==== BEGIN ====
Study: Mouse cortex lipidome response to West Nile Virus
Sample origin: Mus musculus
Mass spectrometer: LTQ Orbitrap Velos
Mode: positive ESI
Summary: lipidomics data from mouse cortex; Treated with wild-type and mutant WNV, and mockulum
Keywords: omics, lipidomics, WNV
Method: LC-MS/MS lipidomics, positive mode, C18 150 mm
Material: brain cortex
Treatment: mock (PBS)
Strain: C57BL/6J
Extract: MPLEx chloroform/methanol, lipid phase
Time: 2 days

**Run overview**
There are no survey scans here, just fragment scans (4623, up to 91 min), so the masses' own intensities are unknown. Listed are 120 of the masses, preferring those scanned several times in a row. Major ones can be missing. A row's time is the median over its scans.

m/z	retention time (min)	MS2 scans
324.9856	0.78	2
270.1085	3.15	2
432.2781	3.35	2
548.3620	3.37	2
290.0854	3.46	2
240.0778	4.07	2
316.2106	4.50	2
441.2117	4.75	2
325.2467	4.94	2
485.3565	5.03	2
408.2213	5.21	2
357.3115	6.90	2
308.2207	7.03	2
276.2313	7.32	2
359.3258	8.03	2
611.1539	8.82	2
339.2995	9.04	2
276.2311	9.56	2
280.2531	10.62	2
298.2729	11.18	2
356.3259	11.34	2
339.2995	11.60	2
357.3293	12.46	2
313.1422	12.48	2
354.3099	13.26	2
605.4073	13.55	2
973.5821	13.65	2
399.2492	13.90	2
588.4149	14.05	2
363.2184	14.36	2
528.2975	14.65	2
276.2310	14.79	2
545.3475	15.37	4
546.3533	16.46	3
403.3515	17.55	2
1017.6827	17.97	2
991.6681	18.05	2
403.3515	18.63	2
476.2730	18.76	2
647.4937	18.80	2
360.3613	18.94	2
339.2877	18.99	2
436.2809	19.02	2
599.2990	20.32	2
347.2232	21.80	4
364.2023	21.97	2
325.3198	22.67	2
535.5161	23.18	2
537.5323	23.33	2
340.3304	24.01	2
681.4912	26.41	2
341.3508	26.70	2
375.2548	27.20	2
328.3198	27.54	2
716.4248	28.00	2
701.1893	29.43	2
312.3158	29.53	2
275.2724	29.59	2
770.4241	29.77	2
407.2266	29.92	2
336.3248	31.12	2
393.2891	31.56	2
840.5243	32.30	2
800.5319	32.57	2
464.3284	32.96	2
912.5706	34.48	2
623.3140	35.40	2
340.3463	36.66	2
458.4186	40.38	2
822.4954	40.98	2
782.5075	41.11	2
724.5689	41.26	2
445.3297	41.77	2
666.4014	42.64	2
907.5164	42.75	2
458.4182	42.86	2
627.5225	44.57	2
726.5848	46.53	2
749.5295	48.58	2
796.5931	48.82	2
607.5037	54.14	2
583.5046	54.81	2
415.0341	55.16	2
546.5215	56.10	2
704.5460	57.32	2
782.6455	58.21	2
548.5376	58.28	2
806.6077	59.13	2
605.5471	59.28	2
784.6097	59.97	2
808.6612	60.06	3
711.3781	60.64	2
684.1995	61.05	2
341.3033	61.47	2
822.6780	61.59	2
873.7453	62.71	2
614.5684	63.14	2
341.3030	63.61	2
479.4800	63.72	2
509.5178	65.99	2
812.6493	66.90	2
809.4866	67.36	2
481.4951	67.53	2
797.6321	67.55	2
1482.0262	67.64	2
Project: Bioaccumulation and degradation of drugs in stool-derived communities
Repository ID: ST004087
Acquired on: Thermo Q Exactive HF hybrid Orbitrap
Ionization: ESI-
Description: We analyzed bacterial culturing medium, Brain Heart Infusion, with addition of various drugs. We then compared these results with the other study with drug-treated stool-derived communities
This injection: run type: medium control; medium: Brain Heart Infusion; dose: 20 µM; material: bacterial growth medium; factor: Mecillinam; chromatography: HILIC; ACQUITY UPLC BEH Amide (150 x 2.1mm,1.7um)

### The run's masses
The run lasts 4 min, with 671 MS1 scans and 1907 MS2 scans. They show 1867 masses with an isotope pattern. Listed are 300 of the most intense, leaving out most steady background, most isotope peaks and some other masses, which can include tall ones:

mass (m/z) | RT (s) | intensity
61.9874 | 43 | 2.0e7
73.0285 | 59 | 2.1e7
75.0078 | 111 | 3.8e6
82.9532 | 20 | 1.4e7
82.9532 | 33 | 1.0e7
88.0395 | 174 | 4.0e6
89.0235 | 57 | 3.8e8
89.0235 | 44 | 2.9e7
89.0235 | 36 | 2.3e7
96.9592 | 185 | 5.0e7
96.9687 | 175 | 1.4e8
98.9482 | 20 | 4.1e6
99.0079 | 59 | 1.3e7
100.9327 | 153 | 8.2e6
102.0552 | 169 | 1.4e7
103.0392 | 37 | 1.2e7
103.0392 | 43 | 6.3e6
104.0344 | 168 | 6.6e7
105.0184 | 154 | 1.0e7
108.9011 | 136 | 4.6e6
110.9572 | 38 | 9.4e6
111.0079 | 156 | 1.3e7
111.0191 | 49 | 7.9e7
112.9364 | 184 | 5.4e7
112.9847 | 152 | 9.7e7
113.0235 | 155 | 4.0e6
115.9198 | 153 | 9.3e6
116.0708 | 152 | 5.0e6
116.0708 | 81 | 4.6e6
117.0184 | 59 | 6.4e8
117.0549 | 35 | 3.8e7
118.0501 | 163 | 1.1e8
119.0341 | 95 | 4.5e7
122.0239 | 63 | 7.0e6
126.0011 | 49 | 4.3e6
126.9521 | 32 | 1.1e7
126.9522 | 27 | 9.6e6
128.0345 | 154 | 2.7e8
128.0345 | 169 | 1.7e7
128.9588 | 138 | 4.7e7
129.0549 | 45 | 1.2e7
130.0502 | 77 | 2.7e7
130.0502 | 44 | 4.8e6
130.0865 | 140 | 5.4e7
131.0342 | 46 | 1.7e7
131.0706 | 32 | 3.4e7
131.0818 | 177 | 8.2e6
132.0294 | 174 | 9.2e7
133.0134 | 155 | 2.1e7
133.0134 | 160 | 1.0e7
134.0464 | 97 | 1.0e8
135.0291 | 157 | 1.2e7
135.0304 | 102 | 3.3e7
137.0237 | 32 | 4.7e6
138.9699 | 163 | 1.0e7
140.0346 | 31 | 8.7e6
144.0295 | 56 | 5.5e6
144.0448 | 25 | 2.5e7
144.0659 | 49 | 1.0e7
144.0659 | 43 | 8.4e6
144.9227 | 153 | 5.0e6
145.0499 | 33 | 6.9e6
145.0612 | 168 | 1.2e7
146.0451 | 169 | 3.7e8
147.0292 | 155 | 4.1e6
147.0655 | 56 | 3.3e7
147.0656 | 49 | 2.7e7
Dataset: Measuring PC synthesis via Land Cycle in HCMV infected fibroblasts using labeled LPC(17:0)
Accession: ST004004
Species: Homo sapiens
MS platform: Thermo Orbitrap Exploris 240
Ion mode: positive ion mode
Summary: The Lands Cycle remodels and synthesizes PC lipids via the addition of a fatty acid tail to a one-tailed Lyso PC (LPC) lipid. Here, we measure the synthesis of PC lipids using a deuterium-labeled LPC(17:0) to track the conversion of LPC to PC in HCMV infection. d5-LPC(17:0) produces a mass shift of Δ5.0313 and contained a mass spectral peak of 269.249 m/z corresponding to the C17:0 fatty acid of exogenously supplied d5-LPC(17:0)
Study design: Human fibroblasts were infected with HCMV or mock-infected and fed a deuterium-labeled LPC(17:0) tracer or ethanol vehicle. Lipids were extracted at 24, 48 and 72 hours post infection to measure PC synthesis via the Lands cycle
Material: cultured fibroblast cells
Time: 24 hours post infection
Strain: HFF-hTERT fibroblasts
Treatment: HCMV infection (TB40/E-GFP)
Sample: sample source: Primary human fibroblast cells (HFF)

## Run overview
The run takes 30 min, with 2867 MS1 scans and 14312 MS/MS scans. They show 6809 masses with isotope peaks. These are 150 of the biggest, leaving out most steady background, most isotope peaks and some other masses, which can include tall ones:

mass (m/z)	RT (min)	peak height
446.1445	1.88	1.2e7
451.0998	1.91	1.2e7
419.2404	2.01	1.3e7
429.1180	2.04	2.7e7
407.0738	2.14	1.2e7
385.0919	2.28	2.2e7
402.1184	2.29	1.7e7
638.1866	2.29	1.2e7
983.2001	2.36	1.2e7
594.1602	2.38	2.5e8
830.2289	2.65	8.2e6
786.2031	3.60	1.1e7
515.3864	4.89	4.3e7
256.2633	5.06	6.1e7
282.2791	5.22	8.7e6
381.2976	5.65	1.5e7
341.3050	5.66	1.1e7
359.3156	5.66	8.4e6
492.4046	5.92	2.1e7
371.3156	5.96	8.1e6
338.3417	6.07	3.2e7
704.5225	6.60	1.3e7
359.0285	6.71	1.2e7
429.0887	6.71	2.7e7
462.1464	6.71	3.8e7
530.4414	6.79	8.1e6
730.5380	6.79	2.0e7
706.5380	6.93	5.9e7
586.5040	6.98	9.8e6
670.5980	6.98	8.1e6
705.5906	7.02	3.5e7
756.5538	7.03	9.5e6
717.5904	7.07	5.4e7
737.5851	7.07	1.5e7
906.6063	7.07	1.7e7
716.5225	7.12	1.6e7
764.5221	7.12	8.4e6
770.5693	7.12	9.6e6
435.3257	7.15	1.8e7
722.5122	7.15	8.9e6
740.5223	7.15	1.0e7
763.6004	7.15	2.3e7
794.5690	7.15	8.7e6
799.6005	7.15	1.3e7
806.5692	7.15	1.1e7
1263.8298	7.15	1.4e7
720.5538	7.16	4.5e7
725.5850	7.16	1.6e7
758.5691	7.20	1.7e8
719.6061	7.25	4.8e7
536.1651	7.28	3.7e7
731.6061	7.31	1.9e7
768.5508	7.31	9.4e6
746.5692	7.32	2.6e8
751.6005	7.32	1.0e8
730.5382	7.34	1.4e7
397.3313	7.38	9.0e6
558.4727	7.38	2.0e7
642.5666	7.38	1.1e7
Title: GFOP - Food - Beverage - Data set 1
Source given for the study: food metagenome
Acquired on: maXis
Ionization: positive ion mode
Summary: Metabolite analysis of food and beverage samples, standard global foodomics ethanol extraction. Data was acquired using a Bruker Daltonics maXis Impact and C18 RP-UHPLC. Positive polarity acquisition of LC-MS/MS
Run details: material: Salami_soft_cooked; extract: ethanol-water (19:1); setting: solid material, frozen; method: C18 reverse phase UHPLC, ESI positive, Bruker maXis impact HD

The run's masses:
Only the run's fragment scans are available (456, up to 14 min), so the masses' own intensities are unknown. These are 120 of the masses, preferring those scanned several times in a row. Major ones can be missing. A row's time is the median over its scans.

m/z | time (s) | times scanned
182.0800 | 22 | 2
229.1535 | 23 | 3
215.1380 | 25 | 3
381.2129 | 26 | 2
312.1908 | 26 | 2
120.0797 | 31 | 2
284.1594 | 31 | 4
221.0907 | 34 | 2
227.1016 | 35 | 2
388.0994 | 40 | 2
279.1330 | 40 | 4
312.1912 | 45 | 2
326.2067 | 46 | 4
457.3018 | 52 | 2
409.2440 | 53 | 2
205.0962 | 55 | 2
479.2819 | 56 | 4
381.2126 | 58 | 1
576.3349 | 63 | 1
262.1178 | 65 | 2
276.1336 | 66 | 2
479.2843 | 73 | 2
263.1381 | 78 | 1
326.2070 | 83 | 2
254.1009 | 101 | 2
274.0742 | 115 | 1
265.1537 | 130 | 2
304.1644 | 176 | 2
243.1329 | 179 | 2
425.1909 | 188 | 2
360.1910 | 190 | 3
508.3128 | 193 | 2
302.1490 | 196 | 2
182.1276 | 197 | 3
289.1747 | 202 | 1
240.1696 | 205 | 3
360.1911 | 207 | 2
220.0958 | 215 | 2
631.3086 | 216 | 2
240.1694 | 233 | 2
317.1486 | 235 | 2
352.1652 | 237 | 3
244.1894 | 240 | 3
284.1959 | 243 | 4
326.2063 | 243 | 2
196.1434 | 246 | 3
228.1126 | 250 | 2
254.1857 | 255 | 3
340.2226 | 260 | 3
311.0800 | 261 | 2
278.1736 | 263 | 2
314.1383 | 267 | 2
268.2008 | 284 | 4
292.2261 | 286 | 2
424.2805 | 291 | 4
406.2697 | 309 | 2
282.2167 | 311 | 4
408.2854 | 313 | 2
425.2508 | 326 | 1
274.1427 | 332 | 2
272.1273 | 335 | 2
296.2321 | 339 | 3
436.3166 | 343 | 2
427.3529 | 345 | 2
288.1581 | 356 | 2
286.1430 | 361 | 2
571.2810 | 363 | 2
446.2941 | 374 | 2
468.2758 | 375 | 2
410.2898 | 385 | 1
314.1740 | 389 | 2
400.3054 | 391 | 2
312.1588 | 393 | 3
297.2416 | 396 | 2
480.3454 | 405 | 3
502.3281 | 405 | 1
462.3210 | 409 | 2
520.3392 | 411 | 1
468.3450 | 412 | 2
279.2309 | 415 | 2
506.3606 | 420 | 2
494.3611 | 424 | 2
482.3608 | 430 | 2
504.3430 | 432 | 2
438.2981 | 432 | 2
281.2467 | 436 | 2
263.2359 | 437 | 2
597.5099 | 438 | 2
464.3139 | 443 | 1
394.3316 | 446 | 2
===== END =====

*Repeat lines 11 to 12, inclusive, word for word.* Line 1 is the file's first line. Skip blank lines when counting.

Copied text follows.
Extract: MPLEx chloroform/methanol, lipid phase
Time: 2 days